- Risk Assessment and Exposure: A description of the cloud service provider’s risk assessment and management process, including the methodology used to identify and prioritize risks. This document will also include a “Risk Exposure Table” template that lists all security weaknesses exposed during the assessment.
- Corrective Recommendations: The 3PAO will offer disciplinary actions required by the CSP to meet FedRAMP requirements and review them with the provider.
What Steps Follow the SAR if the Provider Does Not Pass Their Audit?
The potential penalties for failing a FedRAMP security assessment can vary depending on the specific circumstances of the failure, but they can include:
- Denial of Authorization: The cloud service will not be authorized to handle sensitive government data–the basic purpose of pursuing FedRAMP Authorization in the first place. Obviously, this will halt any attempt of the business to work with federal agencies… and if this is your business model, then you’re out of the market completely.
- Remediation and Re-Assessment: The cloud service provider may be required to implement remediation measures to address the security deficiencies that led to the failure of the security assessment. The cloud service will then need to be re-assessed to determine if it meets the security requirements of the FedRAMP program.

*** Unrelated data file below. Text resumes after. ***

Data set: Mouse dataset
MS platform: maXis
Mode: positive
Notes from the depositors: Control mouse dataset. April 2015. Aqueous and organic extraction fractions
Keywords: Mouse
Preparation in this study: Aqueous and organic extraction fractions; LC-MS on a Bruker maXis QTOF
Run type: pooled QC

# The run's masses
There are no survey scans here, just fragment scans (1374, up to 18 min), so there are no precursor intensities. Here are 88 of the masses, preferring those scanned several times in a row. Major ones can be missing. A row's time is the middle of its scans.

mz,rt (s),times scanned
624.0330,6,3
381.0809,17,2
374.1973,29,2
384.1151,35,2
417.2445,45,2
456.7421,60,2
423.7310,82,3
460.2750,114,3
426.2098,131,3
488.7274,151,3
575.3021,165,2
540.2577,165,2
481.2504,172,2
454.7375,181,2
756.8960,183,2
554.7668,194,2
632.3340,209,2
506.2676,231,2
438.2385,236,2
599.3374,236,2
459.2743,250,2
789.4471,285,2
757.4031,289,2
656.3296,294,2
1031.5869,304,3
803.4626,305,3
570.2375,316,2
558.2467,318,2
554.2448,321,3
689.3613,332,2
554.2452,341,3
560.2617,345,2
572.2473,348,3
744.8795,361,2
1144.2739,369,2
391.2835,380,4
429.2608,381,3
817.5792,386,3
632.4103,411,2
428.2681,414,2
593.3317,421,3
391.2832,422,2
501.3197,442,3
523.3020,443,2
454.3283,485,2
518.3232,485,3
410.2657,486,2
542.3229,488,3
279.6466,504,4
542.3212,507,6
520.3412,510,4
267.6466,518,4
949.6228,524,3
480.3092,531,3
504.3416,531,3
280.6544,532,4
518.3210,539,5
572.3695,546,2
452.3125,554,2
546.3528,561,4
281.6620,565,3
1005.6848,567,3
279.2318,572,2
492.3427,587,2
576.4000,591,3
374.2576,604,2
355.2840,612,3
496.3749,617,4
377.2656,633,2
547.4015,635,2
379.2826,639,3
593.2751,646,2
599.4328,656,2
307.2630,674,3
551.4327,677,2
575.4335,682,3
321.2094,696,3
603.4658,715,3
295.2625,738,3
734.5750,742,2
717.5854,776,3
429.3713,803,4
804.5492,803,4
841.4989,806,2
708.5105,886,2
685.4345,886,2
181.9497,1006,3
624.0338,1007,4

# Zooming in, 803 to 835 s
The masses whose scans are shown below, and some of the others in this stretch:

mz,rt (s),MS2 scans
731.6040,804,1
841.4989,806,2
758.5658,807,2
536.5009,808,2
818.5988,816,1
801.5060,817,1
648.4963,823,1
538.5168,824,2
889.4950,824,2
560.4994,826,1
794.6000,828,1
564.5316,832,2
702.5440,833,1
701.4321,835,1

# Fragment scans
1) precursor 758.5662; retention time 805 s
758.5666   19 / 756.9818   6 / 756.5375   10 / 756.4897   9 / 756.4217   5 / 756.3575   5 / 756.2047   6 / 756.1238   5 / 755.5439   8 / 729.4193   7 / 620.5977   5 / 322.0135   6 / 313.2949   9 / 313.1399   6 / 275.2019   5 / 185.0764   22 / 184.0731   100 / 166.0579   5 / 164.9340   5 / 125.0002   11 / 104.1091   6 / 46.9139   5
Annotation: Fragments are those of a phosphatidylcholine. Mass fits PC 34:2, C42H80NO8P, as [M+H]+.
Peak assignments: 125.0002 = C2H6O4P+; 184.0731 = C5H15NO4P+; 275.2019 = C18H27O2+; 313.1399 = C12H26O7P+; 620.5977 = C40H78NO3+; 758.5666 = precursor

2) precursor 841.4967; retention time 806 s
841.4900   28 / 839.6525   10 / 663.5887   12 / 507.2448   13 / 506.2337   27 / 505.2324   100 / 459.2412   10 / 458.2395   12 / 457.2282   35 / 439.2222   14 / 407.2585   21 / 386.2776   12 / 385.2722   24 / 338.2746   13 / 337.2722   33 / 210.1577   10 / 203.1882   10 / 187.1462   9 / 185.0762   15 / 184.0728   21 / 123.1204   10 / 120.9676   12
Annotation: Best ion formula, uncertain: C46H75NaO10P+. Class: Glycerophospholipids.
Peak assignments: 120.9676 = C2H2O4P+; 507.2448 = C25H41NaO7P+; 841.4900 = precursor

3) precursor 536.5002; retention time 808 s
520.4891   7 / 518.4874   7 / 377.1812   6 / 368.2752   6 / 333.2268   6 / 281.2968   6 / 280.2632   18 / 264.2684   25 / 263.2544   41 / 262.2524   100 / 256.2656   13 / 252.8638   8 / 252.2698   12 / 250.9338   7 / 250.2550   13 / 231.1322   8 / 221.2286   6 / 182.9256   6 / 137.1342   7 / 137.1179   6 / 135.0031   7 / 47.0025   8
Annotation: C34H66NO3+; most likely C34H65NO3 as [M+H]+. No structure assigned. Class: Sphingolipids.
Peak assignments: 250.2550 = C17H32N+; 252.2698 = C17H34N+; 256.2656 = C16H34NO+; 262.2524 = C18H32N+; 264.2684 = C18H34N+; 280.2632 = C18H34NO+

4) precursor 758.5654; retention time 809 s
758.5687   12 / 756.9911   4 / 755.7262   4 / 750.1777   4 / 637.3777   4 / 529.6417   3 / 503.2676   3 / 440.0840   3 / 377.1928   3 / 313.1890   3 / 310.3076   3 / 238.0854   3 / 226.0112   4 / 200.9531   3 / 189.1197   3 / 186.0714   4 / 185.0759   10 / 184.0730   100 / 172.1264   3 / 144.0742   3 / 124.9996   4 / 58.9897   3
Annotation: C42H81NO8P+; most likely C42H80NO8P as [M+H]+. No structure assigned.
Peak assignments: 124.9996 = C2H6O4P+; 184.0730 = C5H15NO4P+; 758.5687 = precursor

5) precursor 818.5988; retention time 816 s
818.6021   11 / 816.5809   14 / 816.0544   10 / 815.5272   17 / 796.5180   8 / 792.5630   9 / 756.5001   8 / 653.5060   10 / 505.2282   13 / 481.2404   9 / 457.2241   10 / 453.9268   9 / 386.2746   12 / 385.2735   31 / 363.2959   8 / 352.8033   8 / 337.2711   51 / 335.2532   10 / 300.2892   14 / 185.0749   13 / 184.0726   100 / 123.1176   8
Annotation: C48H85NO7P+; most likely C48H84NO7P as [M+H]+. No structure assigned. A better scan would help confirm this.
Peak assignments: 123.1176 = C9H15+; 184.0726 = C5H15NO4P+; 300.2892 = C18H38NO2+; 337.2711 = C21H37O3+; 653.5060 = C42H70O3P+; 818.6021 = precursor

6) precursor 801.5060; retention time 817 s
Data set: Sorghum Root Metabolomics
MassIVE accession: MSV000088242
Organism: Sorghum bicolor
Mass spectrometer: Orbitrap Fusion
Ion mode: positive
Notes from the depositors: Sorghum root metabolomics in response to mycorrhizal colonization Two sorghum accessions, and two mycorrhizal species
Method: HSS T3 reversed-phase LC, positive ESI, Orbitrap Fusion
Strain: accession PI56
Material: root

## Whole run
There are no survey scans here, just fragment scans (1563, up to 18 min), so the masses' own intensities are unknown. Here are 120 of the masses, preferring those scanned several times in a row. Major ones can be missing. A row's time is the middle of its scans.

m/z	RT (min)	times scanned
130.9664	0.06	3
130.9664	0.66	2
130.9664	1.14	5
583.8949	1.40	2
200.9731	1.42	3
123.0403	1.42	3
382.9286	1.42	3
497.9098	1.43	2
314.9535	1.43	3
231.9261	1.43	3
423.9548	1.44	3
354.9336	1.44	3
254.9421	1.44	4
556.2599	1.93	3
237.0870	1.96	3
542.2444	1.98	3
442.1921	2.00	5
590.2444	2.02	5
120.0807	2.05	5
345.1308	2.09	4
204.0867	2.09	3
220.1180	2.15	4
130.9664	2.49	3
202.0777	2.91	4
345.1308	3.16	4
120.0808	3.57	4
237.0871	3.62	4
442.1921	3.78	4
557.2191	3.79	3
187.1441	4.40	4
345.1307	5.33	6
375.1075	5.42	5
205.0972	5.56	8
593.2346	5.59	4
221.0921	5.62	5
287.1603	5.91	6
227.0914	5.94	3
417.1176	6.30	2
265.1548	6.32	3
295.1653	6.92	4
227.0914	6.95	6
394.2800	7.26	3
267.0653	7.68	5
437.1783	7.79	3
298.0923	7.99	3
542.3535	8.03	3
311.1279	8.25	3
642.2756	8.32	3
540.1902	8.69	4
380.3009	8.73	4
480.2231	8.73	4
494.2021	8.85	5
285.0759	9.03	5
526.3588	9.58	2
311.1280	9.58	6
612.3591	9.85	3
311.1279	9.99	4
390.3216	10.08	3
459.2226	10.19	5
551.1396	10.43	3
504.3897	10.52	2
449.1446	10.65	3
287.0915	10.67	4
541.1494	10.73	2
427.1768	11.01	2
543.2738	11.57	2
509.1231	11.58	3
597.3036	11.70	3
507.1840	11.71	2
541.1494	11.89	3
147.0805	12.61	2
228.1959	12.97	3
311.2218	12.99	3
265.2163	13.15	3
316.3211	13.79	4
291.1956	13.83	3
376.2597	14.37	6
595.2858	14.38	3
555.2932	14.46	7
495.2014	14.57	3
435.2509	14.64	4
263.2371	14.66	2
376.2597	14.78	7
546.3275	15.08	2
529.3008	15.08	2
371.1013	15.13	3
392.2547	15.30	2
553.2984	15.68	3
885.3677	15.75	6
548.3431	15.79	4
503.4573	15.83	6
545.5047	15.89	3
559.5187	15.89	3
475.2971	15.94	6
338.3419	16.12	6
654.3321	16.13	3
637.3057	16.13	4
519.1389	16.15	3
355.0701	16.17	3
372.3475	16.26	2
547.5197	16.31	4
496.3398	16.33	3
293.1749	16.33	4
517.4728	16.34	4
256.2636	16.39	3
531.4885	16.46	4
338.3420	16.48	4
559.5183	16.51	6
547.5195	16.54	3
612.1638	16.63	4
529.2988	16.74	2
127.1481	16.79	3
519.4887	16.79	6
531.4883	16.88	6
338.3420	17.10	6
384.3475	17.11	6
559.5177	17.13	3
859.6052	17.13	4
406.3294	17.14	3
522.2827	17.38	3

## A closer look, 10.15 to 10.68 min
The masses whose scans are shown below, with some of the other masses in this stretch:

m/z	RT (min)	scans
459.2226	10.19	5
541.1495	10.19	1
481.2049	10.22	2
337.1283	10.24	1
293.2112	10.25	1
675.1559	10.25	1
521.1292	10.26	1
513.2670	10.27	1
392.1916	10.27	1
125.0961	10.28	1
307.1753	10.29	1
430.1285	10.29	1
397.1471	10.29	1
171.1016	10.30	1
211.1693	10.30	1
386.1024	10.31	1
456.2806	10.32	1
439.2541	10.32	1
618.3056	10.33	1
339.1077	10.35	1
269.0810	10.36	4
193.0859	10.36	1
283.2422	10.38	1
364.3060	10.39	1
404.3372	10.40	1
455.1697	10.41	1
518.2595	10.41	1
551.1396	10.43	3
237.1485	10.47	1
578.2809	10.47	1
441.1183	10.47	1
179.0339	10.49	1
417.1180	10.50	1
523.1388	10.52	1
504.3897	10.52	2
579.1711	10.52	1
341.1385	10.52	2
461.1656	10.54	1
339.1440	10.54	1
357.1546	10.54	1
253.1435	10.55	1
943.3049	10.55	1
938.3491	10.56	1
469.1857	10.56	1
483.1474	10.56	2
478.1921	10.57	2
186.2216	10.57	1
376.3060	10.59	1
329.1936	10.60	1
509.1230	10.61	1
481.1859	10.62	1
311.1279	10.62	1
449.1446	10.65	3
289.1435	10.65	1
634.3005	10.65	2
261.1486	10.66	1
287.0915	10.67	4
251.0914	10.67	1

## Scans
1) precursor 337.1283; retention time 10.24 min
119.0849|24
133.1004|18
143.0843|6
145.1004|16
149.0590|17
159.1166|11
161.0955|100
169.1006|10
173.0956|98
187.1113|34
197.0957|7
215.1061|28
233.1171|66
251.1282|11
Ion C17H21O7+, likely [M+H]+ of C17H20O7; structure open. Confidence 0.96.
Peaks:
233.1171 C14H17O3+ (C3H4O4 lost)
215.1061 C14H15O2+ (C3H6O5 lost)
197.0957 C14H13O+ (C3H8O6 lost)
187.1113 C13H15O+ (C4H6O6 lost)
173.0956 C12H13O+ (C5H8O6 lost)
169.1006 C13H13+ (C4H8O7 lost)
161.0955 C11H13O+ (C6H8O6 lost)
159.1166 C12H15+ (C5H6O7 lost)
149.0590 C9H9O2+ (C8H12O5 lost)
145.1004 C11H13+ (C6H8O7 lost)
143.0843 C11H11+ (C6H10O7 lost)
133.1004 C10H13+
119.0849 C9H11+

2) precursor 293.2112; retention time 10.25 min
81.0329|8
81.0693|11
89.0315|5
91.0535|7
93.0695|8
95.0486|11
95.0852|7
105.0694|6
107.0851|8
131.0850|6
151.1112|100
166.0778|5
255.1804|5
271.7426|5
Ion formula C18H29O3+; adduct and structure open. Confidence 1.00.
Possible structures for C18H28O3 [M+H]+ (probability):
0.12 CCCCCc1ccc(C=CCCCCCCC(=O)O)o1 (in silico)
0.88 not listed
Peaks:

- Corrective Action: In cases where the provider is already authorized but then fails an annual assessment, they may be required to submit a corrective action plan to address the security deficiencies that led to the failure. The corrective action plan must be approved before the cloud service can be re-assessed.
There are also some cases where deviations from security requirements may be mild enough that the 3PAO will recommend corrective actions as part of an ongoing plan that still allows the provider to receive authorization. In this case, a Plan of Action and Milestones (POA&M) may be drafted such that the CSP can remediate issues according to a strict timeline, subject to ongoing assessment.